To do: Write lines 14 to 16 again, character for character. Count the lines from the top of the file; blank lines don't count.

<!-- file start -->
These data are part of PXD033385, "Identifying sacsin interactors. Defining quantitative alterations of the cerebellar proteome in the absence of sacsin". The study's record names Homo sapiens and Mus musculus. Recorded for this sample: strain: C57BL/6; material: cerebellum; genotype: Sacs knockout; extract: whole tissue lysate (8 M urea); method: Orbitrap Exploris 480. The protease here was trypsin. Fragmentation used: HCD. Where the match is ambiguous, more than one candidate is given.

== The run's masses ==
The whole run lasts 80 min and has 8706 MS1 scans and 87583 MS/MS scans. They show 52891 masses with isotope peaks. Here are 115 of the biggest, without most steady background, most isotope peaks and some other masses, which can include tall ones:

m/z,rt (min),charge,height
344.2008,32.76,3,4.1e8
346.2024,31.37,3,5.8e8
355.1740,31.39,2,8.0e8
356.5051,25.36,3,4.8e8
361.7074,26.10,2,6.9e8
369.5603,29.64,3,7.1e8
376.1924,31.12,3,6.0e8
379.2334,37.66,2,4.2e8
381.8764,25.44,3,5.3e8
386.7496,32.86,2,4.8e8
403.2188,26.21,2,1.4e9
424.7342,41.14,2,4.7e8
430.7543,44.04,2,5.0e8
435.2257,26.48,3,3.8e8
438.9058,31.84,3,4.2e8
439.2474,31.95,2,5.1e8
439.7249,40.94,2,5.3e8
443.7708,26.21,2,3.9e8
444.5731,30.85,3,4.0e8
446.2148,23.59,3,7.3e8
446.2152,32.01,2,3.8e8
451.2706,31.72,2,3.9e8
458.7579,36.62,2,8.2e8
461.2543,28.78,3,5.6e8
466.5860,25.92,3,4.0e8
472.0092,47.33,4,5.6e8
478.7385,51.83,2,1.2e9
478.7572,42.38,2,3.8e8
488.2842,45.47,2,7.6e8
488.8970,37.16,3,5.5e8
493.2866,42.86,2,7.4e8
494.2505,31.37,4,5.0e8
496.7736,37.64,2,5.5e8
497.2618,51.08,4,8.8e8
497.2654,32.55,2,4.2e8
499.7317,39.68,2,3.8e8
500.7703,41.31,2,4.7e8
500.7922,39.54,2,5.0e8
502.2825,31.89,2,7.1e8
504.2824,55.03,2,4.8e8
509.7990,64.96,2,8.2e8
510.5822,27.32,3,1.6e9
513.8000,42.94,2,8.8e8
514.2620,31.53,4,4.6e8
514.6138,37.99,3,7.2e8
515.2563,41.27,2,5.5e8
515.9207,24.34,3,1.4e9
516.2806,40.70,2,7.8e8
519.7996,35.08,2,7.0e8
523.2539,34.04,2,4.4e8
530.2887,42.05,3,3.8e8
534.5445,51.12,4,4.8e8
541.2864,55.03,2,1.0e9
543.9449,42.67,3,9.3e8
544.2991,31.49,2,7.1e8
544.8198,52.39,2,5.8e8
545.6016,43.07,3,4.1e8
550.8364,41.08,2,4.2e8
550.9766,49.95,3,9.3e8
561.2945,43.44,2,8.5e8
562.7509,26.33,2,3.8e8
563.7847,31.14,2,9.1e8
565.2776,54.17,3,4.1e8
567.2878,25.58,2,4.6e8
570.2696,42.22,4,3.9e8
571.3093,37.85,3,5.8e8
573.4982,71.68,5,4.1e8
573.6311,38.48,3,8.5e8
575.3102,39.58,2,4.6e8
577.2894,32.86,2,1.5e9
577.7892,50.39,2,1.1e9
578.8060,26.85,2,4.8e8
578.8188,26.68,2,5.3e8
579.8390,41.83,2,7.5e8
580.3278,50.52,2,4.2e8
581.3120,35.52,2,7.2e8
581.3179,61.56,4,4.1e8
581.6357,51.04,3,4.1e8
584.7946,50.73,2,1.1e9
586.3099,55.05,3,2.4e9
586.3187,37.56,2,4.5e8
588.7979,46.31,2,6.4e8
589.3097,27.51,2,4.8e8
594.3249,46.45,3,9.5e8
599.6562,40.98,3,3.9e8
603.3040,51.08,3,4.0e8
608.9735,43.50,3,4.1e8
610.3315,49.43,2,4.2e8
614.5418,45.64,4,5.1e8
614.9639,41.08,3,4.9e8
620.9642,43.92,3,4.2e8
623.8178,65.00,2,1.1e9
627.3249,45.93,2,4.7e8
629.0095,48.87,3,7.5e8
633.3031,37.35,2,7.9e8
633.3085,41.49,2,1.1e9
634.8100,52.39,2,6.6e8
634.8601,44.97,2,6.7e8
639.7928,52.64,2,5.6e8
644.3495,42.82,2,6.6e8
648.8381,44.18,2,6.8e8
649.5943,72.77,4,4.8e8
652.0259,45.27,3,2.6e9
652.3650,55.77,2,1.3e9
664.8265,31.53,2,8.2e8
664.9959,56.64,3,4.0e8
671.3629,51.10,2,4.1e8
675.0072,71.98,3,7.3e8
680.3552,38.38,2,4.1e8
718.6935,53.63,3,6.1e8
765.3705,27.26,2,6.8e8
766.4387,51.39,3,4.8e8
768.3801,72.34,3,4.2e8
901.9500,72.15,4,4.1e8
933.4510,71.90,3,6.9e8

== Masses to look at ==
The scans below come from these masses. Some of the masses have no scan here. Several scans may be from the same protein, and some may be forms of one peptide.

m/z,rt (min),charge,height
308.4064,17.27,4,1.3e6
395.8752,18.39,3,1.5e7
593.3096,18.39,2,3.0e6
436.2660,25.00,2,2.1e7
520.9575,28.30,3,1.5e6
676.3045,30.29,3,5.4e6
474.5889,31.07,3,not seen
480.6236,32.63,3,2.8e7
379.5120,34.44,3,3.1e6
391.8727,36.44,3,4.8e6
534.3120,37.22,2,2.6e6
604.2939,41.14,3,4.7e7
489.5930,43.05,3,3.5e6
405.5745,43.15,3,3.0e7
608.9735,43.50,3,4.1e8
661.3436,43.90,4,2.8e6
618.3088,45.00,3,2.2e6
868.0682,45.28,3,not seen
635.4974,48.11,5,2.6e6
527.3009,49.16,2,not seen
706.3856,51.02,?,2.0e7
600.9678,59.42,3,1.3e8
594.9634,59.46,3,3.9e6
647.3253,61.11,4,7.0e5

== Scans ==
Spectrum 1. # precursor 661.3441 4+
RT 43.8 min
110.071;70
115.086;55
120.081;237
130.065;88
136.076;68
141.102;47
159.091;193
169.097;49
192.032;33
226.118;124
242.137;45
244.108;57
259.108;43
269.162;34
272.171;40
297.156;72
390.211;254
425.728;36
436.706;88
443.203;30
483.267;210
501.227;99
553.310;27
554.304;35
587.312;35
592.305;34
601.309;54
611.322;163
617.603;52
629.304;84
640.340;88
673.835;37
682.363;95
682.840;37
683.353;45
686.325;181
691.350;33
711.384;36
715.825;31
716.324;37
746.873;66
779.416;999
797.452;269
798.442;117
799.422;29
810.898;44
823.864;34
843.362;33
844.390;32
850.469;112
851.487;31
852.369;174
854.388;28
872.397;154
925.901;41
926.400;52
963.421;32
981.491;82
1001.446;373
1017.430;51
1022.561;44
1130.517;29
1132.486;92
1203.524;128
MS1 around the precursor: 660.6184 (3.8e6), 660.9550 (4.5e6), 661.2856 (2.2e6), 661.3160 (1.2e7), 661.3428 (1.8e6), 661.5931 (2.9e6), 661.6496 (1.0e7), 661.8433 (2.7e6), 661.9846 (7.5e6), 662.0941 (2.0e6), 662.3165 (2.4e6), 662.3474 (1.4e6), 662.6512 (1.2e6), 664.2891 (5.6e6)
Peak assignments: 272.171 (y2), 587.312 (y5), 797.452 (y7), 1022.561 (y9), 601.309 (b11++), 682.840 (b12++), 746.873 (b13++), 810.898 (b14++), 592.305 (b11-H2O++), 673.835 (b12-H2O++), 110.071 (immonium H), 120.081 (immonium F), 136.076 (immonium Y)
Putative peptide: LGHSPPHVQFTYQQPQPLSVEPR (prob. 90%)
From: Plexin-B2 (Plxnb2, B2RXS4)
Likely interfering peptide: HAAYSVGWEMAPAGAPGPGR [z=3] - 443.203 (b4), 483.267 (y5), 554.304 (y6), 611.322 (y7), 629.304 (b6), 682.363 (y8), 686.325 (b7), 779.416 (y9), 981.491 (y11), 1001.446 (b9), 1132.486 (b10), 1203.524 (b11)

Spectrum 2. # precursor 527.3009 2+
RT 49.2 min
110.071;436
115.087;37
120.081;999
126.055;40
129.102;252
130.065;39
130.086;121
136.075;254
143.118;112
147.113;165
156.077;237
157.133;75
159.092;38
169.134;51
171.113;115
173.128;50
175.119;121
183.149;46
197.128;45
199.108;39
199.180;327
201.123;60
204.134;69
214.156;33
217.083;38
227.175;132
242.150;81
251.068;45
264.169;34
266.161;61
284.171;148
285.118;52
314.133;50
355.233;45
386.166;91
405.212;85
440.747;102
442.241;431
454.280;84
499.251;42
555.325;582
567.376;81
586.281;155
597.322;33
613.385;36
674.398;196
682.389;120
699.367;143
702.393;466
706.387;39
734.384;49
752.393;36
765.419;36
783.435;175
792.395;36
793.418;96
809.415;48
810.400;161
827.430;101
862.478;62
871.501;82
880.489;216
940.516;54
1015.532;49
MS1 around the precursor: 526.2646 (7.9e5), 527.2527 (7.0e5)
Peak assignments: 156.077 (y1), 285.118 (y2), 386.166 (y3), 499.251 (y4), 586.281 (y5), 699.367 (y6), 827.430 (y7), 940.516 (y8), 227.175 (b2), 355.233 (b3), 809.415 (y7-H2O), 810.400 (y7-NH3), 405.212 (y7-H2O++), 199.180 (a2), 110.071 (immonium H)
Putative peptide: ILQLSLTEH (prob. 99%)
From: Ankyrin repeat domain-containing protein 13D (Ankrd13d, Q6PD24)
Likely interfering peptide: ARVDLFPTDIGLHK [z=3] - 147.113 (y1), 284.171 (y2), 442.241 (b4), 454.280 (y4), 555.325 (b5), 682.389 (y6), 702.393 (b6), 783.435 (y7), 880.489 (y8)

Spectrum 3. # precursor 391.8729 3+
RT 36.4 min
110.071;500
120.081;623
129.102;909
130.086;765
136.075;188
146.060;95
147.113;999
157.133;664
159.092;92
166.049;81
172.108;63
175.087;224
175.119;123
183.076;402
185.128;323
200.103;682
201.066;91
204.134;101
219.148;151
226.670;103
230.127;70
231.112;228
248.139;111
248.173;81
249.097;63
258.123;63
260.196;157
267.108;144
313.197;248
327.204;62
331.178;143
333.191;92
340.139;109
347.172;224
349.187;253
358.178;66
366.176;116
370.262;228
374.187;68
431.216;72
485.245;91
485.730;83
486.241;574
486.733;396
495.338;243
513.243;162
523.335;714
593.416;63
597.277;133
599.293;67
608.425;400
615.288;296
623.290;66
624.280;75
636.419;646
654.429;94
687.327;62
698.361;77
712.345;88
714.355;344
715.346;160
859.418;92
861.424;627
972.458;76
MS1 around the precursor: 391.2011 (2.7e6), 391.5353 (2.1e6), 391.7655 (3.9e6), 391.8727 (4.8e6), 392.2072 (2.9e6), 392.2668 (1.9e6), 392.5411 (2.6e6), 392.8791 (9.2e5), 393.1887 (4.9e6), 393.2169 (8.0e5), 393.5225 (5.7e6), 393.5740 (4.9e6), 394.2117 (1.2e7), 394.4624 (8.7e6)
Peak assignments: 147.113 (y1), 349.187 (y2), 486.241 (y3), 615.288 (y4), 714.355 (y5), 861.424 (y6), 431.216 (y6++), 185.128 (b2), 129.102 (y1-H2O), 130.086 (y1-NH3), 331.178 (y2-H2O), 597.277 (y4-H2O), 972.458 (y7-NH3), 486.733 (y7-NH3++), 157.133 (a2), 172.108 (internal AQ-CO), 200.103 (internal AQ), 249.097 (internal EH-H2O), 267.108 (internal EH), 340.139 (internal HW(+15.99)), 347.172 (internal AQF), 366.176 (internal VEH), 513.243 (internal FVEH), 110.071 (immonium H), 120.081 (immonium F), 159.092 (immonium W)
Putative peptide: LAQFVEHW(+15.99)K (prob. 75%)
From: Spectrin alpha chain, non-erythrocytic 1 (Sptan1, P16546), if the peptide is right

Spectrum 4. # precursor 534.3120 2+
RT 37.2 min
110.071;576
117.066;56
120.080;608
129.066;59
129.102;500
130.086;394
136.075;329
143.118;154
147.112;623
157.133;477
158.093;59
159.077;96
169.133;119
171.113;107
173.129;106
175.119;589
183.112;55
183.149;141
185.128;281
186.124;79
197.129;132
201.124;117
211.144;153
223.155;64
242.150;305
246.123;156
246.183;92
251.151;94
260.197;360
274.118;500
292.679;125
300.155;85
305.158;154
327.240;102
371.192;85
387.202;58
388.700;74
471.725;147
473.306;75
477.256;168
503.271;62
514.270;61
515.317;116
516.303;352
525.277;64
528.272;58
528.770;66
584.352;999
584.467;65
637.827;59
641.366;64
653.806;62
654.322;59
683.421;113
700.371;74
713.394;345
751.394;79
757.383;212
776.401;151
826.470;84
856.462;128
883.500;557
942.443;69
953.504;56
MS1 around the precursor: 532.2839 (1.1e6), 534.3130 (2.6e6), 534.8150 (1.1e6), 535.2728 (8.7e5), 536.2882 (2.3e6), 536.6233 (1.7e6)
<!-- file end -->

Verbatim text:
386.7496,32.86,2,4.8e8
403.2188,26.21,2,1.4e9
424.7342,41.14,2,4.7e8